From Bullseye to Mastermind and from The Chase to Eggheads, it is undeniable that the public love a TV game show.  Who (in the UK) doesn’t remember Judith Keppel sensationally becoming the first winner of Who Wants to be a Millionaire?  A total of 14.9 million UK viewers (that is about a quarter of the UK population) settled in to see Chris Tarrant hand over the million pound prize cheque for the first time.

With such shows producing hours of entertainment and numerous commercial opportunities, TV formats can be very valuable.  It is therefore understandable that creators and production companies are particularly protective about their formats and look to protect their rights like any other form of intellectual property, despite copyright protection being historically difficult to obtain.  The English High Court, however, has recently produced some much needed clarification on the way TV formats should be recorded or expressed in order to stand a chance of being protected by copyright as a dramatic work[1].


The recent case was brought by Banner Universal Motion Pictures Limited (BUMP) in its capacity as assignee of the rights to a TV format called “Minute Winner”.  BUMP was set up by a Mr Banner in July 2015.  Mr Banner claimed that he had developed the “Minute Winner” format in 2003 and that in 2005 he met with Friday TV, a Swedish production company, to discuss various game shows including “Minute Winner”.

Mr Banner submitted that confidential information about the format was disclosed at this meeting and in breach of its obligation to protect such confidential information, Friday TV developed a game show format called “Minute to Win It” with rights subsequently being sold around the world.  In 2012, Mr Banner brought a claim in Sweden under the Swedish Trade Secrets Act in relation to trade mark and copyright infringement and title protection.  This Swedish action failed, with the court noting that the document setting out the format of “Minute Winner” contained only a simple core idea and, as such, did not attract any protection.

Undeterred, Mr Banner, in the guise of BUMP, issued proceedings in 2016 in the UK claiming copyright infringement, breach of confidence and passing off.  In particular, it was BUMP’s case that the document which set out the “Minute Winner” format was a dramatic work in which copyright subsisted.


Unfortunately for Mr Banner, the court dismissed all of BUMP’s claims.  It was held that BUMP did not possess the necessary goodwill to succeed in an action for passing off.  Further, as the Swedish courts had already found that there was no disclosure of confidential information, BUMP could not start proceedings alleging the same claims against identical defendants as this amounted to an abuse of process.

In relation to the claim for copyright, it was held that the document setting out the “Minute Winner” format “did not identify or prescribe anything resembling a coherent framework or structure which could be relied upon to reproduce a distinctive game show in a recognisable form” and, as such, copyright did not subsist in the document.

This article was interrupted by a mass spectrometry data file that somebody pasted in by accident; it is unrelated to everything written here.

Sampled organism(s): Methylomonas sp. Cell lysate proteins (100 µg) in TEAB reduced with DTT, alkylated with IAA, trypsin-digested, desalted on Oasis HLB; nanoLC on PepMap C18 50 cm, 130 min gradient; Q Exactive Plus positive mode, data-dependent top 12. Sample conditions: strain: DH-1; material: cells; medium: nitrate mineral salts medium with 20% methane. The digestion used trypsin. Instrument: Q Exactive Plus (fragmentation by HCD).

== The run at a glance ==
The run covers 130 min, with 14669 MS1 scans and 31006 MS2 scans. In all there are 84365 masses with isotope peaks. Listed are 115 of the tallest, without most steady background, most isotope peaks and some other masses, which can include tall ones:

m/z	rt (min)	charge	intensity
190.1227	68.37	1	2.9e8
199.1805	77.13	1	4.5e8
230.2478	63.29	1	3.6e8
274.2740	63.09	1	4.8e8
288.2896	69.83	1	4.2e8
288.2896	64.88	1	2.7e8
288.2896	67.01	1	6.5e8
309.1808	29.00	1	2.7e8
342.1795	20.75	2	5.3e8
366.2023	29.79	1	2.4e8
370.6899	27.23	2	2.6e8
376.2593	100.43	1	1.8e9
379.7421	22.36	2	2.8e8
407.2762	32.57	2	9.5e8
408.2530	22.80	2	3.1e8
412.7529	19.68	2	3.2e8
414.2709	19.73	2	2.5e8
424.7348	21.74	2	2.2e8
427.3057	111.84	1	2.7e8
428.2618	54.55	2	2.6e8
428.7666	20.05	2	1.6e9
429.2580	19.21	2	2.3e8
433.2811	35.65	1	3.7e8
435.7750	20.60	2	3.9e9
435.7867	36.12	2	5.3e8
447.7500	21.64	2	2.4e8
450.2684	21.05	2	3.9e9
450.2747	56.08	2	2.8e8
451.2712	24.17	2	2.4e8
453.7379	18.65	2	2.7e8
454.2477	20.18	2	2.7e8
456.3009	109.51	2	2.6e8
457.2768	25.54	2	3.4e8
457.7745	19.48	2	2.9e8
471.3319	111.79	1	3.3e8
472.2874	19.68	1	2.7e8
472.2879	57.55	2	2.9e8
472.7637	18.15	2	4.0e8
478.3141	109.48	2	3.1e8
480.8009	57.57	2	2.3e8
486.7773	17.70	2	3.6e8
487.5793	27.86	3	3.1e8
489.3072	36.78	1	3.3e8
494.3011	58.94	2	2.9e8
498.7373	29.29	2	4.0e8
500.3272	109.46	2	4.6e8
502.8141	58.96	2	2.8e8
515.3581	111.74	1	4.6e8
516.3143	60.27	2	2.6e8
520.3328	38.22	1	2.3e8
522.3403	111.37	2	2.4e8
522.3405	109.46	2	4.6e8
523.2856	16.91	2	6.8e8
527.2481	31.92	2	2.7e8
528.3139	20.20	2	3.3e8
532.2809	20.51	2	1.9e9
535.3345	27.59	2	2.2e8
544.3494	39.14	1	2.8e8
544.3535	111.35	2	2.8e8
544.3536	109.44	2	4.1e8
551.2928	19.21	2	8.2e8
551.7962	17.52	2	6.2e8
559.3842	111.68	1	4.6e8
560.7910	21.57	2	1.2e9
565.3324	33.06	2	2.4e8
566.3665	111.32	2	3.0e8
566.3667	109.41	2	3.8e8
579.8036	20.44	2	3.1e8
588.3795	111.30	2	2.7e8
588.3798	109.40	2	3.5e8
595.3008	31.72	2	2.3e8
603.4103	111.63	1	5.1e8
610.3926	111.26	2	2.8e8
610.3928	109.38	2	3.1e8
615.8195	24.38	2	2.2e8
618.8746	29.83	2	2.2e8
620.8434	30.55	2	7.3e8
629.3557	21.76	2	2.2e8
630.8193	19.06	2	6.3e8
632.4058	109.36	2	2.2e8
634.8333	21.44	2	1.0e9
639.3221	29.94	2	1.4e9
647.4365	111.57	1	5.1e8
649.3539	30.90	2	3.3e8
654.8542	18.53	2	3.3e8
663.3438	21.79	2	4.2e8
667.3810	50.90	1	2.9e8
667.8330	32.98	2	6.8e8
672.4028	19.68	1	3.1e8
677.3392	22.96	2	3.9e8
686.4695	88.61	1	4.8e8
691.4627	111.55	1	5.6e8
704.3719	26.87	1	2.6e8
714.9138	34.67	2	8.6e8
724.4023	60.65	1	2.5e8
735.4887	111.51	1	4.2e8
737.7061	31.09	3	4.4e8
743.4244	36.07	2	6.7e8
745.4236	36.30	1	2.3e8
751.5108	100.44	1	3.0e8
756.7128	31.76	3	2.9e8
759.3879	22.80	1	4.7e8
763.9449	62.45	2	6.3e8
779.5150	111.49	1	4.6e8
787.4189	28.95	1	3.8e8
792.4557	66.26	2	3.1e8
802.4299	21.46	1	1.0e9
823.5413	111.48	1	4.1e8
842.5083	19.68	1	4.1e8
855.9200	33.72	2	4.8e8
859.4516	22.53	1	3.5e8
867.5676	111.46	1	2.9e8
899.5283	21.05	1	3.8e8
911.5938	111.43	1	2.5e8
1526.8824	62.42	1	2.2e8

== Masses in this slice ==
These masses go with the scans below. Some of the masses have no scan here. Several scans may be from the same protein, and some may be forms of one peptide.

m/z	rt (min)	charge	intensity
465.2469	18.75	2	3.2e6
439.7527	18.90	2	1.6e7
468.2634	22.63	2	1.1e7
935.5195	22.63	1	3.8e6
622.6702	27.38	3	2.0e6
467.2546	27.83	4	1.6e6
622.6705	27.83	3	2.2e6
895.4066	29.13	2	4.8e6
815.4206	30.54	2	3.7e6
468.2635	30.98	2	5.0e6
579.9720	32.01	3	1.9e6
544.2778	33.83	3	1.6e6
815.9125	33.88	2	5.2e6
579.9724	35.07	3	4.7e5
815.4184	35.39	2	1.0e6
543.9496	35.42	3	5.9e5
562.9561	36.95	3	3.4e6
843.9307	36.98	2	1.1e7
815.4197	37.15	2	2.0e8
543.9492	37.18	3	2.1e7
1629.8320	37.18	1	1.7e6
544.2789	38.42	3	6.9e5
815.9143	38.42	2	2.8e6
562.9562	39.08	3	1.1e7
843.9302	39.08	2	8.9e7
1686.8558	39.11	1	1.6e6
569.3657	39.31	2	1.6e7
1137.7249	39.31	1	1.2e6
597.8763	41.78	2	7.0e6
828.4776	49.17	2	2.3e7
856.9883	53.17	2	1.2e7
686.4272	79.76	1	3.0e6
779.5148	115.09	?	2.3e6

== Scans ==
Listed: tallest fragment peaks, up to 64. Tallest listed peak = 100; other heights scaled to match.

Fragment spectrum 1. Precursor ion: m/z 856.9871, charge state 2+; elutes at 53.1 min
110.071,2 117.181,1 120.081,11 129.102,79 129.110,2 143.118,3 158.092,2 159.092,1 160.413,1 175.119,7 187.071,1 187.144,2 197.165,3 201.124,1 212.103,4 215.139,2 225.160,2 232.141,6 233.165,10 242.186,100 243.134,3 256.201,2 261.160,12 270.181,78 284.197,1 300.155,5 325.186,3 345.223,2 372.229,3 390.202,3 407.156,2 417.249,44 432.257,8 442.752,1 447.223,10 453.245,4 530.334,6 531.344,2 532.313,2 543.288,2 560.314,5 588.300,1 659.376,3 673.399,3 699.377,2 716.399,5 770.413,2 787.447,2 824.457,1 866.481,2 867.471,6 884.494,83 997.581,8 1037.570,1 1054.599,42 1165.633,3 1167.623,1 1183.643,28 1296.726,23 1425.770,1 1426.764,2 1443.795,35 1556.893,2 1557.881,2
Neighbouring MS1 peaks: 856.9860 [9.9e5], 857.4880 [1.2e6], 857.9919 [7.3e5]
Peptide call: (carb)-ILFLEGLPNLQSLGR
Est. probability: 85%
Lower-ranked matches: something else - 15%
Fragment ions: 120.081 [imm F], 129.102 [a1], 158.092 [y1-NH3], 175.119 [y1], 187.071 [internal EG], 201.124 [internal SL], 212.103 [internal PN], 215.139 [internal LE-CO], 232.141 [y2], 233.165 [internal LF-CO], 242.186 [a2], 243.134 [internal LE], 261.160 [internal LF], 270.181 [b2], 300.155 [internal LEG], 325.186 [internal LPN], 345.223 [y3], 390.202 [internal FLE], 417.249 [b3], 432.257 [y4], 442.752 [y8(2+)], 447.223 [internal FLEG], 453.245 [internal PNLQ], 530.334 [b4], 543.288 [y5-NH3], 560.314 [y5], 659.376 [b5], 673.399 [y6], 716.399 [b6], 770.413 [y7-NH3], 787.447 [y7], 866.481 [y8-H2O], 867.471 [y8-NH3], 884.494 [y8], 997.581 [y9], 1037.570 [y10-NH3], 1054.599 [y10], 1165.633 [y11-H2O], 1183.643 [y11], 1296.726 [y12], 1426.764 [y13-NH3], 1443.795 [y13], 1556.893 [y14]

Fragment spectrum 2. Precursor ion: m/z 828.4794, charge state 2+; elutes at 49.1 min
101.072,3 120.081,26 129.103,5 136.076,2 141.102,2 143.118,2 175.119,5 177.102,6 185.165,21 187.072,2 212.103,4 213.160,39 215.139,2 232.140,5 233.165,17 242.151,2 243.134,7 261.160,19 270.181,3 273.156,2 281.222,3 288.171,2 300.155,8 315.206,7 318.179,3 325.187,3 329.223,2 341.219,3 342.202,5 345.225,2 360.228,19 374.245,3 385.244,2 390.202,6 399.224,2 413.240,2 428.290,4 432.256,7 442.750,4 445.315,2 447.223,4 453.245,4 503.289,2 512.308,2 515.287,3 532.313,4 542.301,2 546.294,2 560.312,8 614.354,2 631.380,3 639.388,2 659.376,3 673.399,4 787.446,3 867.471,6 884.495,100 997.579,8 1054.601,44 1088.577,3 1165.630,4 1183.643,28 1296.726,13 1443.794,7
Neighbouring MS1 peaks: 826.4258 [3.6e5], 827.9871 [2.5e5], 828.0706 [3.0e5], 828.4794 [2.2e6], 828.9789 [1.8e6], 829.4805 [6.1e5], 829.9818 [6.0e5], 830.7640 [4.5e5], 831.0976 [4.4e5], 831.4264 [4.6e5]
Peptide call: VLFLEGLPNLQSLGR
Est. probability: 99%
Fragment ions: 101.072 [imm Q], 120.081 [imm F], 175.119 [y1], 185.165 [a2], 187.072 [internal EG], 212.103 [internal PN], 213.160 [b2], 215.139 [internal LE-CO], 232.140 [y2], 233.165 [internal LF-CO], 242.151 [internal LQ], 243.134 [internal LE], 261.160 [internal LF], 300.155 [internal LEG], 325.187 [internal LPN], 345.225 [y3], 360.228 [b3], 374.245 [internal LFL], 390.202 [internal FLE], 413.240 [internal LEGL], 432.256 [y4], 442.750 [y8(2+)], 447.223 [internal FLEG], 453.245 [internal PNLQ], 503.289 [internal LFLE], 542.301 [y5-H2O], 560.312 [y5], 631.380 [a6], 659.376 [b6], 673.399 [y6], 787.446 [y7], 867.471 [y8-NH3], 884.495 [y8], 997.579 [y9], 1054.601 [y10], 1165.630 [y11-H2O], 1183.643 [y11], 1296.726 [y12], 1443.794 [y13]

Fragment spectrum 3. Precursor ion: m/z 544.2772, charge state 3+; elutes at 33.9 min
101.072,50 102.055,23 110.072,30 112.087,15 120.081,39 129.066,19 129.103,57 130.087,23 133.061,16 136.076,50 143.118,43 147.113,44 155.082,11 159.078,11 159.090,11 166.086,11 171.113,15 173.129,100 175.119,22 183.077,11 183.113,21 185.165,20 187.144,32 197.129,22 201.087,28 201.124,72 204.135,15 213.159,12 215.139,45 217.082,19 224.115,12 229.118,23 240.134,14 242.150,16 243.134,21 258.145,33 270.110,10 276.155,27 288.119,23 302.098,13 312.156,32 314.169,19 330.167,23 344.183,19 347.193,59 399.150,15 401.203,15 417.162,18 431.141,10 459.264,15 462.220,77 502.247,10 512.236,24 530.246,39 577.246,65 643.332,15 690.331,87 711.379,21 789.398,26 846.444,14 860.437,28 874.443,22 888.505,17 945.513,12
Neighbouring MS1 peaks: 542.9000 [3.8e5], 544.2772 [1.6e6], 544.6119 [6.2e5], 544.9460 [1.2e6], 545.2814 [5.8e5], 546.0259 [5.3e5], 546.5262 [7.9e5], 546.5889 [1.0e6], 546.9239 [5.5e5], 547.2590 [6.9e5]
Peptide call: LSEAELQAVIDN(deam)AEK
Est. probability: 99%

Dramatic copyright

Whilst the judgment was unfortunate for BUMP and Mr Banner, it did provide some useful guidance on when a TV format might be considered a dramatic work under the Copyright, Designs and Patents Act 1988.  Snowden J found that “it is at least arguable, as a matter of concept, that the format of a television game show or quiz show can be the subject of copyright protection as a dramatic work.  Having confirmed that TV formats may be protected by copyright as a dramatic work, Snowden J then went on to consider what is required for a TV format to qualify for such protection.  Effectively, the TV format must be clear, specific and sufficiently distinctive and be capable of being reproduced in a recognisable form.


This decision produces welcome clarity that TV formats may be classified as dramatic works and, as such, can be protected by UK copyright law.

As a result of the judgment, prospective holders of copyright in TV formats must ensure that any documents setting out the TV format are sufficiently detailed and, ideally, set out the elements which make the TV format unique; this includes information such as set design, catchphrases, length of programme and when the show is to be aired.  The case also serves as a reminder of the importance of having robust and consistent non-disclosure agreements in place when discussing TV formats with third parties, to guard against unauthorised disclosure and use of confidential information.

Whilst the decision has provided clarity in the UK, the issue of copyright protection afforded to TV formats has recently been the subject of litigation in both Italy and Israel.  With the increasingly substantial sums involved in the production and commercialisation of TV formats, the potential for complex and lengthy litigation is increasing and it is now more important than ever for prospective copyright holders to be aware of how they can protect their work.

[1] Banner Universal Motion Pictures Ltd v Endemol Shine Group Ltd & Anor [2017] EWHC 2600 (Ch)